About Saint Joseph's College Online Theology Faculty

The Saint Joseph’s College Online Theology Program is based on the philosophy that effective ministry requires a solid theological foundation, grounded in solid Catholic doctrine, with a deep spiritual and pastoral orientation. Its faculty exemplifies this philosophy, teaching in universities and working for various entities of the Catholic Church all over the country.

Superstitions

Every once in a while, I worry that I might be wearing out my Al Martino records, and so I temporarily switch to a different singer. Recently I listened to the great Stevie Wonder’s “Superstition,” a song whose melody I really like but whose lyrics have always annoyed me.

 

When you believe in things that you don’t understand

Then you suffer

Superstition …

I would not want to suggest that there is no such thing as superstition, nor that superstition is harmless. The behavior of investors in the Stock Market frequently reveal how silly and superstitious we can be. But the idea that the essence of superstition, as Stevie puts it, is believing “in things that you don’t understand,” well, that is also quite silly.

Belief is pervasive in human life, and we often do not understand what we believe. A quick inventory of one’s knowledge reveals, in the words of Bernard Lonergan, that one’s understanding rests largely

on the experience of others, and its development owes little indeed to his personal originality, much to his repeating to himself the acts of understanding first made by others, and most of all to presuppositions that he has taken for granted because they commonly are assumed and, in any case, he has neither the time nor the inclination nor, perhaps, the ability to investigate for himself (Method in Theology, 41-42).

The issue is part of the traditional question of how faith and reason are related. Believing things we don’t understand is not superstition. There are too many things in life that we need to believe but cannot discover for ourselves.

Still, there is a desire to understand, and that desire is not put on hold in religious experience. A recent study by one of our own professors has shown that the gospels of Mark and John reveal the importance of faith, but a faith that is quite reasonable within the contexts and concerns that the characters who encounter Jesus find themselves. Dr. Pamela Hedrick concludes that:

[i]t is easy to get the relationship between faith and reason wrong. There is a tendency to unbalance the relationship by either reducing faith to a conclusion of reason or of giving no place to reason within the act of faith. The reality is subtler and more important. A fresh reading of the gospels, with attention given to the questions and answers that emerge in the interactions among the characters, and especially their encounters with Jesus, reveals that an accurate account of the relationship between thinking and believing presents faith as an act of reason while reason is understood as needing faith in order to be liberated from narrow horizons. When faith operates within the context of faith, self-transcendence is possible. (Do You Now Believe? Reasonable Faith in Mark and John (Eugene, OR: Pickwick Publications, an imprint of Wipf and Stock, 2017, 76).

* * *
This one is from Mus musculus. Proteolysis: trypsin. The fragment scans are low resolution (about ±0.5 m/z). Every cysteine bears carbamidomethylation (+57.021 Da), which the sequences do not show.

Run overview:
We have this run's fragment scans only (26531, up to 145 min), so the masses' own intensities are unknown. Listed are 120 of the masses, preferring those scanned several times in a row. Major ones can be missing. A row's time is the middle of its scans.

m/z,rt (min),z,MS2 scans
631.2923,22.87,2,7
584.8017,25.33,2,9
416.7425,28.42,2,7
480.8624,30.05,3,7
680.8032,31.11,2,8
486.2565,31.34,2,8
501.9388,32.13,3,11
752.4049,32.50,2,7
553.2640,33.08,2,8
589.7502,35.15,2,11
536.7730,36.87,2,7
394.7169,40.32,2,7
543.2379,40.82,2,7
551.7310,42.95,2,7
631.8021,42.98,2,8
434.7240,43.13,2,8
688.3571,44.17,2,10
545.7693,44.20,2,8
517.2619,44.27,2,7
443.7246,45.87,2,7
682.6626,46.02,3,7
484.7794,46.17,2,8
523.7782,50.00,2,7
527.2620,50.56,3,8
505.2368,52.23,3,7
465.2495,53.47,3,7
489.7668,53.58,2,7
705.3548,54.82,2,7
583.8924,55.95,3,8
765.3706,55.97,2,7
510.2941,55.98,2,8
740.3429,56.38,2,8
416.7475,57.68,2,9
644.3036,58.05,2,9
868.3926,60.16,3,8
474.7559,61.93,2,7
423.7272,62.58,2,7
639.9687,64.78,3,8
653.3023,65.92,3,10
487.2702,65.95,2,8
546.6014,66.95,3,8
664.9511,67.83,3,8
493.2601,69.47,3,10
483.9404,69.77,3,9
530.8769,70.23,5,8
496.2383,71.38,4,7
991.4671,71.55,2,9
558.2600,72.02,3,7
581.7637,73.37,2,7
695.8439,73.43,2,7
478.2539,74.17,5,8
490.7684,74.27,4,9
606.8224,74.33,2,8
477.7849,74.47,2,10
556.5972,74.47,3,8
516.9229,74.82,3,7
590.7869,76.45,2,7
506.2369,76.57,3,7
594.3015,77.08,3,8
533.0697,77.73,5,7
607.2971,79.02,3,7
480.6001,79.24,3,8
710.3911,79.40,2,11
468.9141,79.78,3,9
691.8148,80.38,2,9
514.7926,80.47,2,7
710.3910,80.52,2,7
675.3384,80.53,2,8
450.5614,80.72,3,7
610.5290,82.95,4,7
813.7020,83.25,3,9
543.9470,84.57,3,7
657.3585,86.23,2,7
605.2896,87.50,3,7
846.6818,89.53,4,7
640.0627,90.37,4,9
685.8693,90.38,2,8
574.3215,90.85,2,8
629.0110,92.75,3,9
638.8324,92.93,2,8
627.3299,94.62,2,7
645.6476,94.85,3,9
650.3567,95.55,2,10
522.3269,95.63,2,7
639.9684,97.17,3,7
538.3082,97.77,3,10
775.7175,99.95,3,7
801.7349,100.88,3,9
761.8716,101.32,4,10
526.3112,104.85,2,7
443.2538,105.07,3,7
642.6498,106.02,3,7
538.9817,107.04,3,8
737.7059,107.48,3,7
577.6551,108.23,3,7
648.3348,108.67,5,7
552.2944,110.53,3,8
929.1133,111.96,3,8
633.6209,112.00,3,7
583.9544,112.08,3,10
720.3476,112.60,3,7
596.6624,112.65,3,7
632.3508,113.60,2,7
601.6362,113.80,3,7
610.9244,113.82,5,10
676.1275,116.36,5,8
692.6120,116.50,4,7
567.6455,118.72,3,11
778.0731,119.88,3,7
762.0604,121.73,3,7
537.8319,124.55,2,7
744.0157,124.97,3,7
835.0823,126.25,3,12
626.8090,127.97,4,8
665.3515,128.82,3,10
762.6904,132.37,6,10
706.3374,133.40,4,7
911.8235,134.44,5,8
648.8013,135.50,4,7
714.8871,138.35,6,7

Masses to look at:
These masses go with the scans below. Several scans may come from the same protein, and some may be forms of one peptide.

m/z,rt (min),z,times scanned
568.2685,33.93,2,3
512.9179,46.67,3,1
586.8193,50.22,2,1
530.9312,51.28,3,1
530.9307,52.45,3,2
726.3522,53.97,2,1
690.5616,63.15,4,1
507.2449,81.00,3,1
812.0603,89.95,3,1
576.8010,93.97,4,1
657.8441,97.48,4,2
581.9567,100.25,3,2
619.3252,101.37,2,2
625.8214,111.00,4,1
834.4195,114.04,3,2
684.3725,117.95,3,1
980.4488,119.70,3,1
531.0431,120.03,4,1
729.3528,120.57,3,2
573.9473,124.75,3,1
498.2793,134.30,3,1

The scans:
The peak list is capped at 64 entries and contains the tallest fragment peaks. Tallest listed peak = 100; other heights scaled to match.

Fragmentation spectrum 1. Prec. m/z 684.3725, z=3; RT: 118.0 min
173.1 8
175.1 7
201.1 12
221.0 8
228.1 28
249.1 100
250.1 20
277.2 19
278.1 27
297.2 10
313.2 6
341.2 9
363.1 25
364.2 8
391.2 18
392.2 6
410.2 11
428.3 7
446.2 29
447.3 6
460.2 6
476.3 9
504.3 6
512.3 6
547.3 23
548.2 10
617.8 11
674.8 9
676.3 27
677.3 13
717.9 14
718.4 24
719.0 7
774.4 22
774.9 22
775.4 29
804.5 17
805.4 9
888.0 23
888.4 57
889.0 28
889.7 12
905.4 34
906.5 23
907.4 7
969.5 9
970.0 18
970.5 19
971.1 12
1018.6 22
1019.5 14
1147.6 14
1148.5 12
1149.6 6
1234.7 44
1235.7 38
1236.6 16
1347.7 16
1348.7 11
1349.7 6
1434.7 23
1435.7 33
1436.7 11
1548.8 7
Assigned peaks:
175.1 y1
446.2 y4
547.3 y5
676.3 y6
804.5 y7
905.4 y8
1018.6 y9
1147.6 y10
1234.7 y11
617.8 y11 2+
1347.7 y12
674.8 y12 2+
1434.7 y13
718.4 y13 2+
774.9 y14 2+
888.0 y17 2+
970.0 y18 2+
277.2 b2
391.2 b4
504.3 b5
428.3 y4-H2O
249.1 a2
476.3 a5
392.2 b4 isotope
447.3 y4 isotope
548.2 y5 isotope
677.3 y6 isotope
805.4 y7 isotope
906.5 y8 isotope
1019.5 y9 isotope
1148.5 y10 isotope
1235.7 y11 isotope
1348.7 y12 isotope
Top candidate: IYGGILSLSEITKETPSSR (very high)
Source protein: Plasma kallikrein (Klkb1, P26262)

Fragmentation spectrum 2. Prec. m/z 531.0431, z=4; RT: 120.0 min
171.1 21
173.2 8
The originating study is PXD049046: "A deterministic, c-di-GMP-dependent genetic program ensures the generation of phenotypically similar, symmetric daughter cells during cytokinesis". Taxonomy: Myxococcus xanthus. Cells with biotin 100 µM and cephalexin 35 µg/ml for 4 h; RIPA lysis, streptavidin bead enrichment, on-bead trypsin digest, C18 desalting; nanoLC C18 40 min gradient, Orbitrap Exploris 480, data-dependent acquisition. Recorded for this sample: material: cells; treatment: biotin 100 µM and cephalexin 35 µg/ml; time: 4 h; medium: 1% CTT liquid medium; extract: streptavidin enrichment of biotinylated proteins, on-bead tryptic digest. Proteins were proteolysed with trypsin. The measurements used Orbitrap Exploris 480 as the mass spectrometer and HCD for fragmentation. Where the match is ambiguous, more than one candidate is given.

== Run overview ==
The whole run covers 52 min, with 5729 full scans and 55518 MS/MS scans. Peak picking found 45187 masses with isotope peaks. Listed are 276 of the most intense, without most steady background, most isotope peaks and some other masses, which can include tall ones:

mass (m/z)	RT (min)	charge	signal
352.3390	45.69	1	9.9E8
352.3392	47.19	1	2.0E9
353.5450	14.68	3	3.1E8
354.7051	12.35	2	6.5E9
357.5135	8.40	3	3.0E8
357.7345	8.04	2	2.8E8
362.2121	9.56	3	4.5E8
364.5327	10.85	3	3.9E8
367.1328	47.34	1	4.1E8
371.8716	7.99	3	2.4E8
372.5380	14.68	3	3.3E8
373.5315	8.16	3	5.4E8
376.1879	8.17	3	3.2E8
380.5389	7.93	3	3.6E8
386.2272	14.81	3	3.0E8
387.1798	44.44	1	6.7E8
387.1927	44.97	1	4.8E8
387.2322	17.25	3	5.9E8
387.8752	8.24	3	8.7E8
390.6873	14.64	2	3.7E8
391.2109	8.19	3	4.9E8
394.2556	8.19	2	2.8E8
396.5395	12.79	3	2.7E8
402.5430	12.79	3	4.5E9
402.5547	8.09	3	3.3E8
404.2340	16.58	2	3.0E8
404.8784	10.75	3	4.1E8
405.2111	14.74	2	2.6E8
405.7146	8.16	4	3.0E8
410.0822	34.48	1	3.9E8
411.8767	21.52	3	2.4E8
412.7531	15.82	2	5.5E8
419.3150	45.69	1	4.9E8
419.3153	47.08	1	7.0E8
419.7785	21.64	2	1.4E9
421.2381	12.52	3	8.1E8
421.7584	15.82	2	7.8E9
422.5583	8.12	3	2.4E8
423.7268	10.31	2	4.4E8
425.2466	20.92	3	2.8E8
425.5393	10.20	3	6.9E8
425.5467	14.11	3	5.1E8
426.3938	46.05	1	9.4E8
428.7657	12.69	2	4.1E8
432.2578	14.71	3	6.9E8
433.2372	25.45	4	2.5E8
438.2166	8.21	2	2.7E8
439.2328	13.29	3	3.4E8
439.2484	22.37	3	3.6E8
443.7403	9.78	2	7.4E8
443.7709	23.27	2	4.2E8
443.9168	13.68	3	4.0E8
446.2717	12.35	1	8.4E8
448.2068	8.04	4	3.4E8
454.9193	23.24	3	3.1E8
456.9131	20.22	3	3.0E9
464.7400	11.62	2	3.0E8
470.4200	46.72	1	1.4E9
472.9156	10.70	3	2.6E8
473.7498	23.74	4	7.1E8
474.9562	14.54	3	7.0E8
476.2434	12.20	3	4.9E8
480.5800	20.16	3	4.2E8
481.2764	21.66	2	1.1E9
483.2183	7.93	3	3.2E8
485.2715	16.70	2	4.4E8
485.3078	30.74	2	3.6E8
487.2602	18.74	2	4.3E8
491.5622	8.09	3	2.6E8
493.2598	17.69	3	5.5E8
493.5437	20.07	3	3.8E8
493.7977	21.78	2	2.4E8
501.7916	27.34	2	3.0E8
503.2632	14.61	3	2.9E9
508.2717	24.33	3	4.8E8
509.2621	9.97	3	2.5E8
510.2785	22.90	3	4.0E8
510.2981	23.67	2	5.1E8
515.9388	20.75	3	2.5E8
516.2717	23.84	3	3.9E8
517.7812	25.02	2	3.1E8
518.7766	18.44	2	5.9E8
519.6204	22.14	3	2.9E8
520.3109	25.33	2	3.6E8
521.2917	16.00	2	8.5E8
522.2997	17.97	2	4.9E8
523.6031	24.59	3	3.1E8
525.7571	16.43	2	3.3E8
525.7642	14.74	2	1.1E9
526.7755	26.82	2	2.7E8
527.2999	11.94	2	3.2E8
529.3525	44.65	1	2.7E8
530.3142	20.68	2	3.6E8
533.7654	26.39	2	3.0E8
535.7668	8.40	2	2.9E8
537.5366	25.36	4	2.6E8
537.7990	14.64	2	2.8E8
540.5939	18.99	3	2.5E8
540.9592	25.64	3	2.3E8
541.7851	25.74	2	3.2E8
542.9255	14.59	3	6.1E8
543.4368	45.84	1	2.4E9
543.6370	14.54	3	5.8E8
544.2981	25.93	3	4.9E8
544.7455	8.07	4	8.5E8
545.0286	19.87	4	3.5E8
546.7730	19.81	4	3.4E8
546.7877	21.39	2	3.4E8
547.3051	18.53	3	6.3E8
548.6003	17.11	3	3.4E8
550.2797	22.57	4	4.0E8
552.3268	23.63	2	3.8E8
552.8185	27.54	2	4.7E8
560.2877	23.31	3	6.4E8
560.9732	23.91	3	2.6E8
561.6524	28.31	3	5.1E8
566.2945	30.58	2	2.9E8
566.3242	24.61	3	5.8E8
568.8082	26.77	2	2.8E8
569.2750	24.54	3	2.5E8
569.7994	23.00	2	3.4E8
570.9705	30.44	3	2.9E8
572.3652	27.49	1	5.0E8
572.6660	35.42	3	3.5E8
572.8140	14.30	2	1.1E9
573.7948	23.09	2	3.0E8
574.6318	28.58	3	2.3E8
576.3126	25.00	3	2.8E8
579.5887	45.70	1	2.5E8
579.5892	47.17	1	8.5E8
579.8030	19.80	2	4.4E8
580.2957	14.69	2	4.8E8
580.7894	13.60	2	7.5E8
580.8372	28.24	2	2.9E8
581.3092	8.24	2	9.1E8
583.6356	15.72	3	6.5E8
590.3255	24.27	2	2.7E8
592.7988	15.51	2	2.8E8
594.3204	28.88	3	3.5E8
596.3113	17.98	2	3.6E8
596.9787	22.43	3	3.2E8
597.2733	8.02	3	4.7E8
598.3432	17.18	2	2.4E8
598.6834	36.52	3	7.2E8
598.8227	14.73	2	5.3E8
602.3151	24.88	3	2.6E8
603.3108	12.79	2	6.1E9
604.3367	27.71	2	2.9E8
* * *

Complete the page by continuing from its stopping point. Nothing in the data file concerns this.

The rationalist temptation is to reduce human self-transcendence to reason without faith, while the pious but mistaken reaction might tend to dismiss the desire to understand. As Dr. Hedrick puts it, “an uncritical faith —a credulity or an unthinking belief that clings to certitude at the expense of understanding—can undermine faith itself and at least slow down the response to the grace of ongoing conversion” (77). And to that I say “Amen.”

Now, back to Al Martino …

David Hammond teaches theology for Saint Joseph’s College Online Theology Program.

Dorothy, Peter, and the Man at the Back of the Church

Growing up in the “Coal Regions” of Northeastern Pennsylvania was a special experience – especially for a Catholic family. My small town had so many Catholic churches, it seemed like there was one on every corner. Growing up Eastern Catholic was easy, too, because all of my friends knew “who we were,” and could visit one of the three Byzantine Catholic Churches in town. I appreciate that aspect of my hometown more now, living in the heavily German/PA Dutch region of Central Pennsylvania. There are Catholics here, and the local diocese is thriving. But it’s still so different from the coal town of my childhood. That’s why I’m so fortunate to have a Catholic Church (with an Adoration Chapel) close to my home. A quick visit with Jesus, or partaking in daily Mass are blessings easily taken for granted. Any opportunity to be in the Lord’s House, and experience His real, Eucharistic presence, should inspire both gratitude and humility. Note the emphasis on humility, as it’ll be important in a moment.

I’m really good at judging books by their covers. No, I’m not talking about an ability to size up a Barnes and Noble display and produce reviews worthy of the New York Times. That would be a noteworthy talent! What I mean is that I am quick to judge others, based on impressions formed without having a conversation, let alone getting to know them. It’s not that I do this all the time – but more often than I’d care to acknowledge. With some honest self-reflection perhaps others might also admit of this “talent” for reaching quick conclusions based on appearance alone. Business gurus tell us the first impression means everything. The Gospel tells us our personal impressions don’t tell the whole story, since angels – and God Himself – sometimes come in strange disguises (cf. Hebrews 13:2, Matthew 25:35-45). I was challenged by this lesson at Mass one Fall morning.